Friday, January 10, 2014

Playing Catch-up


The last couple of months have been a bit of a blur so I am going to play a little catch-up and fill in some blanks. I arrived home on November 10th, after a wonderful week in Patzcuaro, just in time for the next big event in my life. The visit to San Miguel by author Francisco Jiménez.



Francisco Jiménez at the biblioteca in San Miguel


Many months of my Spanish conversation class last year were filled with the wonderful stories in Francisco Jiménez’s Circuit Trilogy. The Circuit, Breaking Through and Reaching out tell of the life of Jiménez from a four year old illegal Mexican immigrant to his graduation from university in California. He later translated the three books into Spanish which we read in our class. The titles are Cajas de cartón, Senderos fronterizos and Más allá de mí.

The stories are warm and funny, sometimes tragic, and offer a wonderful insight into Mexican culture and the struggle of immigrants to adapt to life in the USA. Needless to say by the time we were finished with the books we were all in love with “Panchito”. In our minds we had watched him grow up and felt as though we knew him.

Around this time a group of people from the biblioteca, our local library, began a project to bring reading to the children of the campos, the countryside, where many do not even attend school let alone read for pleasure. As one of the women on this project was from our classes, they decided that the Circuit Trilogy would be great place to start. They raised money for books and arranged to have Francisco Jiménez visit San Miguel de Allende. He was here only a few days and was on a pretty tight schedule but he did manage to address our class one day at the biblioteca as well as attending a great little party with us before his return to the States.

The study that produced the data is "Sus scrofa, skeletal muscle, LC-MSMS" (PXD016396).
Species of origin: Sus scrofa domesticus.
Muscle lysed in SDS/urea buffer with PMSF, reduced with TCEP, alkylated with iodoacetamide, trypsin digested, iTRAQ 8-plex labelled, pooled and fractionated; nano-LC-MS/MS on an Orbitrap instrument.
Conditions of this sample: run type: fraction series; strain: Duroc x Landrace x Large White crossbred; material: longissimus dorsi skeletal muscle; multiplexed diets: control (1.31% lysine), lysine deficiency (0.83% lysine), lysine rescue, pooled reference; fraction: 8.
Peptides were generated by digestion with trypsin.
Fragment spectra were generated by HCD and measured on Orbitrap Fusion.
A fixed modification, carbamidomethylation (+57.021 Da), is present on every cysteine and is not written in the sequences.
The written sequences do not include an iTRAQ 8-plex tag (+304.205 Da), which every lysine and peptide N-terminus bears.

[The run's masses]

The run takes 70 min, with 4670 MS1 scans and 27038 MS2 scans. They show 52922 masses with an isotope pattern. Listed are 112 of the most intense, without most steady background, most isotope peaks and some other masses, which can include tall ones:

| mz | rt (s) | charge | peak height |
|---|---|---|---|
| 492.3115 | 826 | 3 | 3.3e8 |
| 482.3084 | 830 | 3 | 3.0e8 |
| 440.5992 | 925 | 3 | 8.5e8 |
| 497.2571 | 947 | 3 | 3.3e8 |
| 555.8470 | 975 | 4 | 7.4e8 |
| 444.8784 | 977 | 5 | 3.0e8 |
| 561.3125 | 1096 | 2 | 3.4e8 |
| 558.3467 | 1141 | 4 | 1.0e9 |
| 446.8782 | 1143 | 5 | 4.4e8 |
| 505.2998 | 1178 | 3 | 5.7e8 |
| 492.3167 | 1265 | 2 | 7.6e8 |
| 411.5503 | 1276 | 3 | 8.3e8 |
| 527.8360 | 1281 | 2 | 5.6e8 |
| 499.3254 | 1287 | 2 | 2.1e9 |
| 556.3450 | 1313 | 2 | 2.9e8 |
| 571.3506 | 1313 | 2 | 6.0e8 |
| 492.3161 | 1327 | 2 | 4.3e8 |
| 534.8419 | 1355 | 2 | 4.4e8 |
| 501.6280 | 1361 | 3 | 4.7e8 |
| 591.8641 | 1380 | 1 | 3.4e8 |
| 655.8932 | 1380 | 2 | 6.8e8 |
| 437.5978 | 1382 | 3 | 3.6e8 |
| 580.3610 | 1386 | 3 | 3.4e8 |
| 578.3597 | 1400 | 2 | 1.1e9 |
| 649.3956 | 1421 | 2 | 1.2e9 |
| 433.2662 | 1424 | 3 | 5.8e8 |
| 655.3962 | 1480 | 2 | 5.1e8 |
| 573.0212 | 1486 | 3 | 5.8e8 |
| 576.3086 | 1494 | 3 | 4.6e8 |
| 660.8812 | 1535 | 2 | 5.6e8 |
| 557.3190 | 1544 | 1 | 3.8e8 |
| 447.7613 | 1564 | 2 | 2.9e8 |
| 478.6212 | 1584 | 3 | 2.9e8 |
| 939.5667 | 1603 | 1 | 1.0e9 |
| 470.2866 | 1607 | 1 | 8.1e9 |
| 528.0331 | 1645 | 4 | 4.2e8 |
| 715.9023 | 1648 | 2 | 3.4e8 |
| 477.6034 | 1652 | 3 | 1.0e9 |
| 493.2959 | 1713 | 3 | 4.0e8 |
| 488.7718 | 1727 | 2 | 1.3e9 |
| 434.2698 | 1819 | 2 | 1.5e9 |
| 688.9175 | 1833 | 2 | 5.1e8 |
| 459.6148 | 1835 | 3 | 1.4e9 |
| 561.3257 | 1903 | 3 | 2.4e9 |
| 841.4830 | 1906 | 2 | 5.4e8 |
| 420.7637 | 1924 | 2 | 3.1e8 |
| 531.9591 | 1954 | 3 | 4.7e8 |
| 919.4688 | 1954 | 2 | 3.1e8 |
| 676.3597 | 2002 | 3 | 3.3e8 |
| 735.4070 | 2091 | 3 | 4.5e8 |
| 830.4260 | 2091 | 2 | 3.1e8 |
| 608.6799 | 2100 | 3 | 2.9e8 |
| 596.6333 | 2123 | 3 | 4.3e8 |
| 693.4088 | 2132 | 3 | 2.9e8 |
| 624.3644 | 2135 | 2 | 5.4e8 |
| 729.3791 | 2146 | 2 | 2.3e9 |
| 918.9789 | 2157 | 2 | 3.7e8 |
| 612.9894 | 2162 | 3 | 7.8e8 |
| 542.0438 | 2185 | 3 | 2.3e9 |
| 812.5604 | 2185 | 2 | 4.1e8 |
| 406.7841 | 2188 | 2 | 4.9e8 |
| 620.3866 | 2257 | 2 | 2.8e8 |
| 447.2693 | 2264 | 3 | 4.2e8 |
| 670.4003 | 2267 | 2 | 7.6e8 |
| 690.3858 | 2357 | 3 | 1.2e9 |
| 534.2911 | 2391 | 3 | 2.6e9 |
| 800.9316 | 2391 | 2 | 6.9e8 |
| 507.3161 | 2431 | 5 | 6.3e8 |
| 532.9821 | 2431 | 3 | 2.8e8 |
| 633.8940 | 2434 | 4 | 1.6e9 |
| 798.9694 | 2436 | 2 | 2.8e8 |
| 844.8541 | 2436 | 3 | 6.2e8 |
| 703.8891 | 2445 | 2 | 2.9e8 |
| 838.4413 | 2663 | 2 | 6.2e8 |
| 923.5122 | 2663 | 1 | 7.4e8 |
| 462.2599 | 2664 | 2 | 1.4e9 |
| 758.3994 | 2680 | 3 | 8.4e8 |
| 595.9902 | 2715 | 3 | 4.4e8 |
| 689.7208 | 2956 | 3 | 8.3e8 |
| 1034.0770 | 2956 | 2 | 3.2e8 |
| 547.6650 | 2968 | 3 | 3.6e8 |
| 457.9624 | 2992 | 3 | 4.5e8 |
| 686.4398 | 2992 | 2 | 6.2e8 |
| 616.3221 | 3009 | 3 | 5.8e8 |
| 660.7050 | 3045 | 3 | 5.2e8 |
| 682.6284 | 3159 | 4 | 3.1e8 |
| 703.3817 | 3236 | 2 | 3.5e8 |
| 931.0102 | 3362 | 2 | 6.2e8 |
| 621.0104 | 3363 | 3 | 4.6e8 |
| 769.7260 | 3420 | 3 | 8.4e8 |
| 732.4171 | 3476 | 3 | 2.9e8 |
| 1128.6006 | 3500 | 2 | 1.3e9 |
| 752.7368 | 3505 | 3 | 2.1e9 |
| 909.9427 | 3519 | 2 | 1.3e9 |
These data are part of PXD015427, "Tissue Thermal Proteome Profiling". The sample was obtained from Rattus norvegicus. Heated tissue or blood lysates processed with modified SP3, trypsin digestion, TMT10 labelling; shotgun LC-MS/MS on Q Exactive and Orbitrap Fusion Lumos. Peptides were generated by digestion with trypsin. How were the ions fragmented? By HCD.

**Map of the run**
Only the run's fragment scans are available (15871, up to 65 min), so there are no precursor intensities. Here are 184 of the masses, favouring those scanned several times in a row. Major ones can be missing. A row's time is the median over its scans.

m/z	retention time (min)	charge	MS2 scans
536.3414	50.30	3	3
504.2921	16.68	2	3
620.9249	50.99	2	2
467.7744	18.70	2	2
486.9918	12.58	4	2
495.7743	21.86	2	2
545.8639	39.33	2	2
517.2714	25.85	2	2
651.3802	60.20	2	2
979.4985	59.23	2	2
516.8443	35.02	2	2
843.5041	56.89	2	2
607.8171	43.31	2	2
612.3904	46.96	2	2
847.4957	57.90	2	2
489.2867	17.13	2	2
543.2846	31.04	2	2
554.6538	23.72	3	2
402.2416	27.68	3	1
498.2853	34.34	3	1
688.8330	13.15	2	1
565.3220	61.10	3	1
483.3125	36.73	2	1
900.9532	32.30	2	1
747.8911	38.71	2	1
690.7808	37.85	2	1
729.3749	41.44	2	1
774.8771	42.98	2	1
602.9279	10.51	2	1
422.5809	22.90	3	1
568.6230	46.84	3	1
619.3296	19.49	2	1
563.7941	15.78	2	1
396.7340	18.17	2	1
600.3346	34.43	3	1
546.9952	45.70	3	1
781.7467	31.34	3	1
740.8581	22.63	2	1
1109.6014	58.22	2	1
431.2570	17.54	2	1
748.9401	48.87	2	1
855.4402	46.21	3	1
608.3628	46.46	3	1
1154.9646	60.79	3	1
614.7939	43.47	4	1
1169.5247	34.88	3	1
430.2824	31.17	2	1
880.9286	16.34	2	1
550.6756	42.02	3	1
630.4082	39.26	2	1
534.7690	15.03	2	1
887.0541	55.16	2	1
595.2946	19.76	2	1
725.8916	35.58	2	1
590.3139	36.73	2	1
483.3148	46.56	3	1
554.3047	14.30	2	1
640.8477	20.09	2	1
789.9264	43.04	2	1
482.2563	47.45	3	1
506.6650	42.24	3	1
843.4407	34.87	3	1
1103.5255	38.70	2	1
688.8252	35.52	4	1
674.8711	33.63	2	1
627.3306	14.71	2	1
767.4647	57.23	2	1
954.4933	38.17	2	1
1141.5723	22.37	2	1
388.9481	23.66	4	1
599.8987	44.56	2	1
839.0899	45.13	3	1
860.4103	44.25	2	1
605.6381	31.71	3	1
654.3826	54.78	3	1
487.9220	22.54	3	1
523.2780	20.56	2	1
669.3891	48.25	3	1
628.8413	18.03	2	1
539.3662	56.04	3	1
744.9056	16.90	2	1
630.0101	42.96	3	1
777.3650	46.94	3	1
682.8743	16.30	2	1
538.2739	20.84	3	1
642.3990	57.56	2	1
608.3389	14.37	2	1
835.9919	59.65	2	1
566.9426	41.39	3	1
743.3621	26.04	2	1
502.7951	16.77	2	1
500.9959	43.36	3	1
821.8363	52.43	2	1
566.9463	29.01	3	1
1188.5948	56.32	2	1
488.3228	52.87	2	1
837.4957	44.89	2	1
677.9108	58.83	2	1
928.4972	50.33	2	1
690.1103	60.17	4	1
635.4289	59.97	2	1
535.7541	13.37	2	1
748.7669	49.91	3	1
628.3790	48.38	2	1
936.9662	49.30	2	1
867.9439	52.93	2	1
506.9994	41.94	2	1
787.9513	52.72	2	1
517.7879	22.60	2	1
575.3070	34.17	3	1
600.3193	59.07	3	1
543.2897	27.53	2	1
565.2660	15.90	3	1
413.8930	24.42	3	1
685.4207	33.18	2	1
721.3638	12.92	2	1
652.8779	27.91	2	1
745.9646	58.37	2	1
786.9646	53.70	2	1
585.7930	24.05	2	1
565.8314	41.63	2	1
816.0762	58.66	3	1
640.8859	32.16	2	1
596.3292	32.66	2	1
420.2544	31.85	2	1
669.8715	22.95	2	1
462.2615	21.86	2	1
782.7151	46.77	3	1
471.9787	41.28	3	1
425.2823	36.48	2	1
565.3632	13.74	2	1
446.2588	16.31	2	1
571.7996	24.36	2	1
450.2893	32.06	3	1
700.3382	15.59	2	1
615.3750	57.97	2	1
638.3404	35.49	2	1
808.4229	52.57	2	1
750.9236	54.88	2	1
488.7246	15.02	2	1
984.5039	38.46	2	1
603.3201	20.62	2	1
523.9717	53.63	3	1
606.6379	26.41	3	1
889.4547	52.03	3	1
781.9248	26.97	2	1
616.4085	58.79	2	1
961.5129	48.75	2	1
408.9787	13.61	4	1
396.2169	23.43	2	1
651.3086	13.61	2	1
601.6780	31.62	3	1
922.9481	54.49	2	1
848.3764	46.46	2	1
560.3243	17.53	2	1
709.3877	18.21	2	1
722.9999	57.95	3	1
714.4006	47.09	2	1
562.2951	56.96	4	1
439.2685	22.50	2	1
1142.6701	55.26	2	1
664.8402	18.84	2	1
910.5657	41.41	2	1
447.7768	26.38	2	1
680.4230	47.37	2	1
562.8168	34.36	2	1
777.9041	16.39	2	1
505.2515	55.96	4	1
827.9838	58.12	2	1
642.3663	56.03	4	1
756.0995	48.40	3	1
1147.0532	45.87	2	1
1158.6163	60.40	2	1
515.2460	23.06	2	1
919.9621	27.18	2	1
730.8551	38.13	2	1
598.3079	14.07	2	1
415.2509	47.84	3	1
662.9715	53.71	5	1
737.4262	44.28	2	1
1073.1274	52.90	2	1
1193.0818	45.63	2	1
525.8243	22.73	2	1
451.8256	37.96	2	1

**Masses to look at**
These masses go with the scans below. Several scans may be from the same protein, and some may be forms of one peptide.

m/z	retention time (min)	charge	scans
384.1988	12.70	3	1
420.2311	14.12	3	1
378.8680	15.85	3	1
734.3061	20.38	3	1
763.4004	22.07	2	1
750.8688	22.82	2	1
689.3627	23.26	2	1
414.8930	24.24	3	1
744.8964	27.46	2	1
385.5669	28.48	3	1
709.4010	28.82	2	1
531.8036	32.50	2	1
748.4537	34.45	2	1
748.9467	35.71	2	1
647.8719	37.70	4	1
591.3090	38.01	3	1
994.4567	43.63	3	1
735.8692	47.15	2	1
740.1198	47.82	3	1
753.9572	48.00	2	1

It was really wonderful to meet and talk with him and his wife. We found him to be kind, friendly and approachable in spite of the fact that he holds some pretty impressive credentials, including a PhD in Latin American literature from Columbia University under a Woodrow Wilson  Fellowship. In 2002, he was selected the U.S. Professor of the Year by CASE and the Carnegie Foundation for the Advancement of Teaching, and in 2009 he was awarded an Honorary Doctorate of Humane Letters, honoris causa, University of San Francisco. He is currently the Fay Boyle Professor in the Department of Modern Languages and Literatures at Santa Clara University. 

The project was wildly successful, with the campo kids loving the books and so excited to have the author visit them in their little towns. He worked tirelessly visiting, and inspiring, so many children during his short visit. If I sound a little awe-struck, I guess I really was, and probably still am.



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